The World This Week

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The World This Week
Japan-Australia's Reciprocal Access Agreement, and the Amazon Summit

  GP Team

The World This Week #226, Vol. 5, No.30
13 August 2023

Japan-Australia's Reciprocal Access Agreement
Femy Francis

What happened?
On 08 August, Japan's Foreign Ministry announced that Japan-Australia's Reciprocal Access Agreement is set to kickstart on 13 August 2023. The ministry stated: "On 08 August 2023, diplomatic notes for the entry into force of the 'Agreement between Japan and Australia on Facilitation of Mutual Access and Cooperation between the Self-Defense Forces of Japan and the Australian Defense Force ('Japan-Australia Reciprocal Access Agreement', or 'Japan-Australia RAA')' (signed on 06 January 2022) were exchanged in Tokyo and Canberra. Following this exchange, this agreement will enter into force on 13 August 2023." Japanese Foreign Minister Yoshimasa Hayashi expressed that the initiative would help strengthen cooperation between the two countries. Post the agreement, Australia is only the second country whose armed forces would be allowed in Japan after the US. 

The agreement was framed on 06 January 2022, signed by Japan's Prime Minister Fumio Kishida and his Australian counterpart Scott Morrison. RAA aimed at facilitating defence cooperation between. In addition to defence cooperation, the agreement removes restrictions and  provides easy access to the transportation of weaponry and other supplies to conduct joint exploration and inter-operability, from military to disaster management initiatives. PM Fumio Kishida called it a: "Landmark agreement that will bring Japan-Australia security cooperation to a new level." At the same time, Scott Morrison stressed that this: "opens a new chapter for advanced defense and security cooperation." The agreement was mooted in 2014, and a broad agreement was reached by 2020 over RAA, after which a lull was observed owing to the issue of Japan's death penalty policy law as Australia stands against capital punishment. To address this, an appendix in the agreement states that Australia will be allowed to refuse the transfer of accused soldiers to Japan.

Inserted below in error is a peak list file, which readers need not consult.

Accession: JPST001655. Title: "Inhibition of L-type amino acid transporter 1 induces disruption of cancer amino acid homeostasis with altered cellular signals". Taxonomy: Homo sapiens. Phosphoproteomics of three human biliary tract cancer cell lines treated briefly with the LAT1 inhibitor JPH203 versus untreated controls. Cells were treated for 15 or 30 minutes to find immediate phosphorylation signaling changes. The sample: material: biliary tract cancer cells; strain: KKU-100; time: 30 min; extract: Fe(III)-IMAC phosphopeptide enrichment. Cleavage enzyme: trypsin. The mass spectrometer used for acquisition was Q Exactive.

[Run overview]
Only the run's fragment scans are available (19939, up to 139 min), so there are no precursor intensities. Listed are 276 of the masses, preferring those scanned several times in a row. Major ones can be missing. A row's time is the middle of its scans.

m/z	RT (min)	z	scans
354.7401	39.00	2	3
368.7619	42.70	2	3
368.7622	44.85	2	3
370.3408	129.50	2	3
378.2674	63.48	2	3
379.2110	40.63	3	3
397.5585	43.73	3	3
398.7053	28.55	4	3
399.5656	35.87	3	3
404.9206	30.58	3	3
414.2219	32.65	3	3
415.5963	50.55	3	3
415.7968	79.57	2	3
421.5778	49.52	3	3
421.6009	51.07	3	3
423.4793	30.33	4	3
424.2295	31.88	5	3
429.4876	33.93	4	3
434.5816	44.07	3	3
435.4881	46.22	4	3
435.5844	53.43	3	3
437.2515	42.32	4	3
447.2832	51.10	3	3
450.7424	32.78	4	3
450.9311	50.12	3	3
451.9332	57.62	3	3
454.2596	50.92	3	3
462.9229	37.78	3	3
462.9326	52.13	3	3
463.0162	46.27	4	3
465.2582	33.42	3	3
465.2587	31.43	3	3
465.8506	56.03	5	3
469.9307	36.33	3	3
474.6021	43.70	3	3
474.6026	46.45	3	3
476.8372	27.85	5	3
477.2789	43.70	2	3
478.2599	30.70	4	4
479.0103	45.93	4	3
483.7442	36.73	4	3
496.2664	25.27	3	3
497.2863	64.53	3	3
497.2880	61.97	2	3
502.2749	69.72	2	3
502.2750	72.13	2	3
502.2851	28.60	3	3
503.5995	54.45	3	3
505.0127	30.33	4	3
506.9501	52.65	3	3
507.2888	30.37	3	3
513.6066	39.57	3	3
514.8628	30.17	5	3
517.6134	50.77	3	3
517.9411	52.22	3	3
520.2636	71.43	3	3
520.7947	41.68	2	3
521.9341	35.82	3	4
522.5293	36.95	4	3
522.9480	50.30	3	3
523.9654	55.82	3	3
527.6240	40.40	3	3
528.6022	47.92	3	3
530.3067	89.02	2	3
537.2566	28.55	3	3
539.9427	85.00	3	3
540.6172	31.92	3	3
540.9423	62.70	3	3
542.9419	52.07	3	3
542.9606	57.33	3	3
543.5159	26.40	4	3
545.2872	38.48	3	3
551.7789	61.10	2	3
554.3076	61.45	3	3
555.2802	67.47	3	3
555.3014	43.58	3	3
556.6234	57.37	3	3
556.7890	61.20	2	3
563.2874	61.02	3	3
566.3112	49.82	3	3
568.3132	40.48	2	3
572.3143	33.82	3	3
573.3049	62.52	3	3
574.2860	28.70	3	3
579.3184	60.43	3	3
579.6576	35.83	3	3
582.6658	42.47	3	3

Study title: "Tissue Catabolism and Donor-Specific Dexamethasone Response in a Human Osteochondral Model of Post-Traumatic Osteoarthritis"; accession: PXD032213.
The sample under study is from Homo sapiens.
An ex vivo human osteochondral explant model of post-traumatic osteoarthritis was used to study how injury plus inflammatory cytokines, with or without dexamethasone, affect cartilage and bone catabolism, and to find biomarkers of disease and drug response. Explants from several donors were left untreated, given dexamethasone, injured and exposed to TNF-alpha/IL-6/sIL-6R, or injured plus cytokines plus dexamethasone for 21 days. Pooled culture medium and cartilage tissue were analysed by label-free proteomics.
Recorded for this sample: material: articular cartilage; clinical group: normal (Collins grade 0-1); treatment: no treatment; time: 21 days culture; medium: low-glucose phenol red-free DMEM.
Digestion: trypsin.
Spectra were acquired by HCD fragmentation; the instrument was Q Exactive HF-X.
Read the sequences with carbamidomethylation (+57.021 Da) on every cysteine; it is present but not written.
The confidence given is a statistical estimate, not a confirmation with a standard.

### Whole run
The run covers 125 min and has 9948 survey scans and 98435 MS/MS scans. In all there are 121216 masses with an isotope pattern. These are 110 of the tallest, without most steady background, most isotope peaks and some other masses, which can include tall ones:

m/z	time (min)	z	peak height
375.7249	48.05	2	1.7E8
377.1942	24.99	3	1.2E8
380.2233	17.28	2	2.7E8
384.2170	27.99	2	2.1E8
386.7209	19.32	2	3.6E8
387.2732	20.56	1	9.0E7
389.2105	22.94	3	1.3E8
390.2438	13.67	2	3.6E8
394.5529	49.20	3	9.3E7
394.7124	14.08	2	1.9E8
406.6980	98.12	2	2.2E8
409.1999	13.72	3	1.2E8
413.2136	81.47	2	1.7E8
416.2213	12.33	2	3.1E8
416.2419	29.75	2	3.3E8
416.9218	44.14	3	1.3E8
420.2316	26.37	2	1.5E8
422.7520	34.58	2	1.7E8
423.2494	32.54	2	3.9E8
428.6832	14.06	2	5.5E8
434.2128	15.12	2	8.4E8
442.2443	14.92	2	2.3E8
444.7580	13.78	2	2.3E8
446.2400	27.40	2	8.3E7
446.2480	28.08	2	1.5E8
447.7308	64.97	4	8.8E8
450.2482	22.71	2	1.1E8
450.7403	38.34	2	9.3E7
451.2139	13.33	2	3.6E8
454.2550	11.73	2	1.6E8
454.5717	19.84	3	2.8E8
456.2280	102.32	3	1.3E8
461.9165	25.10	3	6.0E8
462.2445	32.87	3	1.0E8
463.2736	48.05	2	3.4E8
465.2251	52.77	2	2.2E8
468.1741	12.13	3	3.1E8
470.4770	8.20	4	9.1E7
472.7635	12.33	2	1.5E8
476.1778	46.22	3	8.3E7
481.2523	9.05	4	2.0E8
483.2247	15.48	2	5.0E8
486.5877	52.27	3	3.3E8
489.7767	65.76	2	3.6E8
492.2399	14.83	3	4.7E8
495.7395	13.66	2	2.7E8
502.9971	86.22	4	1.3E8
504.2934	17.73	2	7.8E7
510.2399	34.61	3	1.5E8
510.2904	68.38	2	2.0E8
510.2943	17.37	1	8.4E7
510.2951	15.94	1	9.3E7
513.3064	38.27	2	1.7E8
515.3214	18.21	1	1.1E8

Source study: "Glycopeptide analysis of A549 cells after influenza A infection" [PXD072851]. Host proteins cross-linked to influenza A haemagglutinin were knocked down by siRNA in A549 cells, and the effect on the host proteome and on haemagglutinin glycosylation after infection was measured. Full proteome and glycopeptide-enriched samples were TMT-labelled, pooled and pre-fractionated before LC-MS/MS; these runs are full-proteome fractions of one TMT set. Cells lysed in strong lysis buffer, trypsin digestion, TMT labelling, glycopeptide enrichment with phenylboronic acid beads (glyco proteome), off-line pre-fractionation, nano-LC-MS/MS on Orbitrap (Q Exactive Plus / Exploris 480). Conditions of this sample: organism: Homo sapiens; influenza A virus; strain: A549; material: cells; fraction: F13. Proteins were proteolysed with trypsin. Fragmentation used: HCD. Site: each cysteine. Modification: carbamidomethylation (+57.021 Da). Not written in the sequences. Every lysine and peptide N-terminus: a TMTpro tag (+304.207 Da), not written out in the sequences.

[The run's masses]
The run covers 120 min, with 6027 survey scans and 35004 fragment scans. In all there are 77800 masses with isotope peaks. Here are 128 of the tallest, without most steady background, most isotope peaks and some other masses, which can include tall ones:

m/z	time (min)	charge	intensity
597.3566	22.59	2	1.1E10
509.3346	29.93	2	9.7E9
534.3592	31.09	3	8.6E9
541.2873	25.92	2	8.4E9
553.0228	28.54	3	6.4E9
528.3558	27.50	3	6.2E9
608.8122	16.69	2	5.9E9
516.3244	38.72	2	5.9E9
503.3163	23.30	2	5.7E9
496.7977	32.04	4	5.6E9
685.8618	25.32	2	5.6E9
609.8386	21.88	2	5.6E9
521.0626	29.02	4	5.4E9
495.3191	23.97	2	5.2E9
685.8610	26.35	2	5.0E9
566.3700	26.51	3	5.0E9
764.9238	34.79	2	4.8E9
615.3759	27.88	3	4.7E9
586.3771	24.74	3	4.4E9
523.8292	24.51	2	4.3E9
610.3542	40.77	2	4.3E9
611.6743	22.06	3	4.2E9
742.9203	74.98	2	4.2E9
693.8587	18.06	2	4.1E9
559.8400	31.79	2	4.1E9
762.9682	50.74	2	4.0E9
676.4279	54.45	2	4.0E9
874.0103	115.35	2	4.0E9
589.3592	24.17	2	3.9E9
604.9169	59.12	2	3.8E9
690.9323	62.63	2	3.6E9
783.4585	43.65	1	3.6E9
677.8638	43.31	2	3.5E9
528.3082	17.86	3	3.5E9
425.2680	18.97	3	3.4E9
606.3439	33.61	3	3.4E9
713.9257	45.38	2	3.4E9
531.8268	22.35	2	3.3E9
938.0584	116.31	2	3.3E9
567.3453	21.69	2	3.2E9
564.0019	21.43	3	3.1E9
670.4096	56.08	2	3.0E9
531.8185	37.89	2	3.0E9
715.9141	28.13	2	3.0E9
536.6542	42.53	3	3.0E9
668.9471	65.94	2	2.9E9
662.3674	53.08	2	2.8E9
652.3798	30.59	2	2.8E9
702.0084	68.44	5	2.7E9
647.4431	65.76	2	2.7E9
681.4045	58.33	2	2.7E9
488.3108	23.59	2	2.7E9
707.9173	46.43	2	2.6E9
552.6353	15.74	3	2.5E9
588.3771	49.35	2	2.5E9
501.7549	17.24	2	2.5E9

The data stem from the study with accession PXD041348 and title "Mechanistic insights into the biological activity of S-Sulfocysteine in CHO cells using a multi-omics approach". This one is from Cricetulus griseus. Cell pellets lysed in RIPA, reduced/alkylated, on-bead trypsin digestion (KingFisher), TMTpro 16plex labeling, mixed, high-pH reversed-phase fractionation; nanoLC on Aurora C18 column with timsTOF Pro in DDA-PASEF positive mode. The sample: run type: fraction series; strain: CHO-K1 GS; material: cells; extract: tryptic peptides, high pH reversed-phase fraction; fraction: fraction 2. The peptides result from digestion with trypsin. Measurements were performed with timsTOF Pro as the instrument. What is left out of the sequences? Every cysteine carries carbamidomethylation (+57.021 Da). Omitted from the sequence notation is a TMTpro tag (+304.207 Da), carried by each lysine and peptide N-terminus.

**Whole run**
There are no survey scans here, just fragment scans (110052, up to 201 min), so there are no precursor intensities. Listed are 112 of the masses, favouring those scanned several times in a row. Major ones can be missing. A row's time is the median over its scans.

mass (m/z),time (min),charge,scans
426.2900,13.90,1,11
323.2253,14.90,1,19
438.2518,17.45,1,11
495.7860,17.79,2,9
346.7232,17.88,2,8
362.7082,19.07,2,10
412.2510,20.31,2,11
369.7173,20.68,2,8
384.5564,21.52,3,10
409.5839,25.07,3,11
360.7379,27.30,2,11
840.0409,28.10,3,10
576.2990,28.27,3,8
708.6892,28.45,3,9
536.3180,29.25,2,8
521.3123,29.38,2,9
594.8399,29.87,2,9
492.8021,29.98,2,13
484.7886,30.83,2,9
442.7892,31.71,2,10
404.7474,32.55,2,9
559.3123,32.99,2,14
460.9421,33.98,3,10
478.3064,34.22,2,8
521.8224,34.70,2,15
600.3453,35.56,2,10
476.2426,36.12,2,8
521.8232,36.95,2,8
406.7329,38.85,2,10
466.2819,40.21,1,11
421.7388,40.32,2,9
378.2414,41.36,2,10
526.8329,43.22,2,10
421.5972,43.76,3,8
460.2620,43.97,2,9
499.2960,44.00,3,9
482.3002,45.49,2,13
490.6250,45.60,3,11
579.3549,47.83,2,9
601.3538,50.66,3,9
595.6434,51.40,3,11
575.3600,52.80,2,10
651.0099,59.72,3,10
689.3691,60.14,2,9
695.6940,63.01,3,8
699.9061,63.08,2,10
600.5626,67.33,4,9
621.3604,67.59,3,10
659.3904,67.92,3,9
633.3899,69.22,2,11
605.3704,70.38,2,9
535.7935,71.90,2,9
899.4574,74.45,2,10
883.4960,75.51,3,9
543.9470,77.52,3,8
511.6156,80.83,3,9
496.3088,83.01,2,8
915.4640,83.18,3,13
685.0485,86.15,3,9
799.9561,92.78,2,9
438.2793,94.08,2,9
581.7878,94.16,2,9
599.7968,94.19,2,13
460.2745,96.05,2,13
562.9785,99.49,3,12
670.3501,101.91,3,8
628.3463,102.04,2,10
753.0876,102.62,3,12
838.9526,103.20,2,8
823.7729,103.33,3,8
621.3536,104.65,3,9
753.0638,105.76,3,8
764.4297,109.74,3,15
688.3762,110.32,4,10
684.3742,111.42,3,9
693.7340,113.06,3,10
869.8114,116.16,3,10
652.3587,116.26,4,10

What is the background?
First, strategic urgency against China's expansion. Beijing's aggressive imposition hindering the status quo in the region developed concerns amongst regional and international players. Beijing's frequent infringement on the Senkaku Islands and disregard for the contiguous waters near the island aggravated the concerns. China has been continuously imposing its sovereignty in the South China Sea. Its maritime claims have been violently asserted, and it has consistently sent its vessels to patrol and trespass into the contentious area. Australia has continuously complained of "economic coercion" owing to various trade disputes and feels it is at the receiving end of the coercion. The belligerent Chinese expansion is a prominent reason for the agreement, as the two countries do not plan to overcome China but want to maintain order and rule in the region.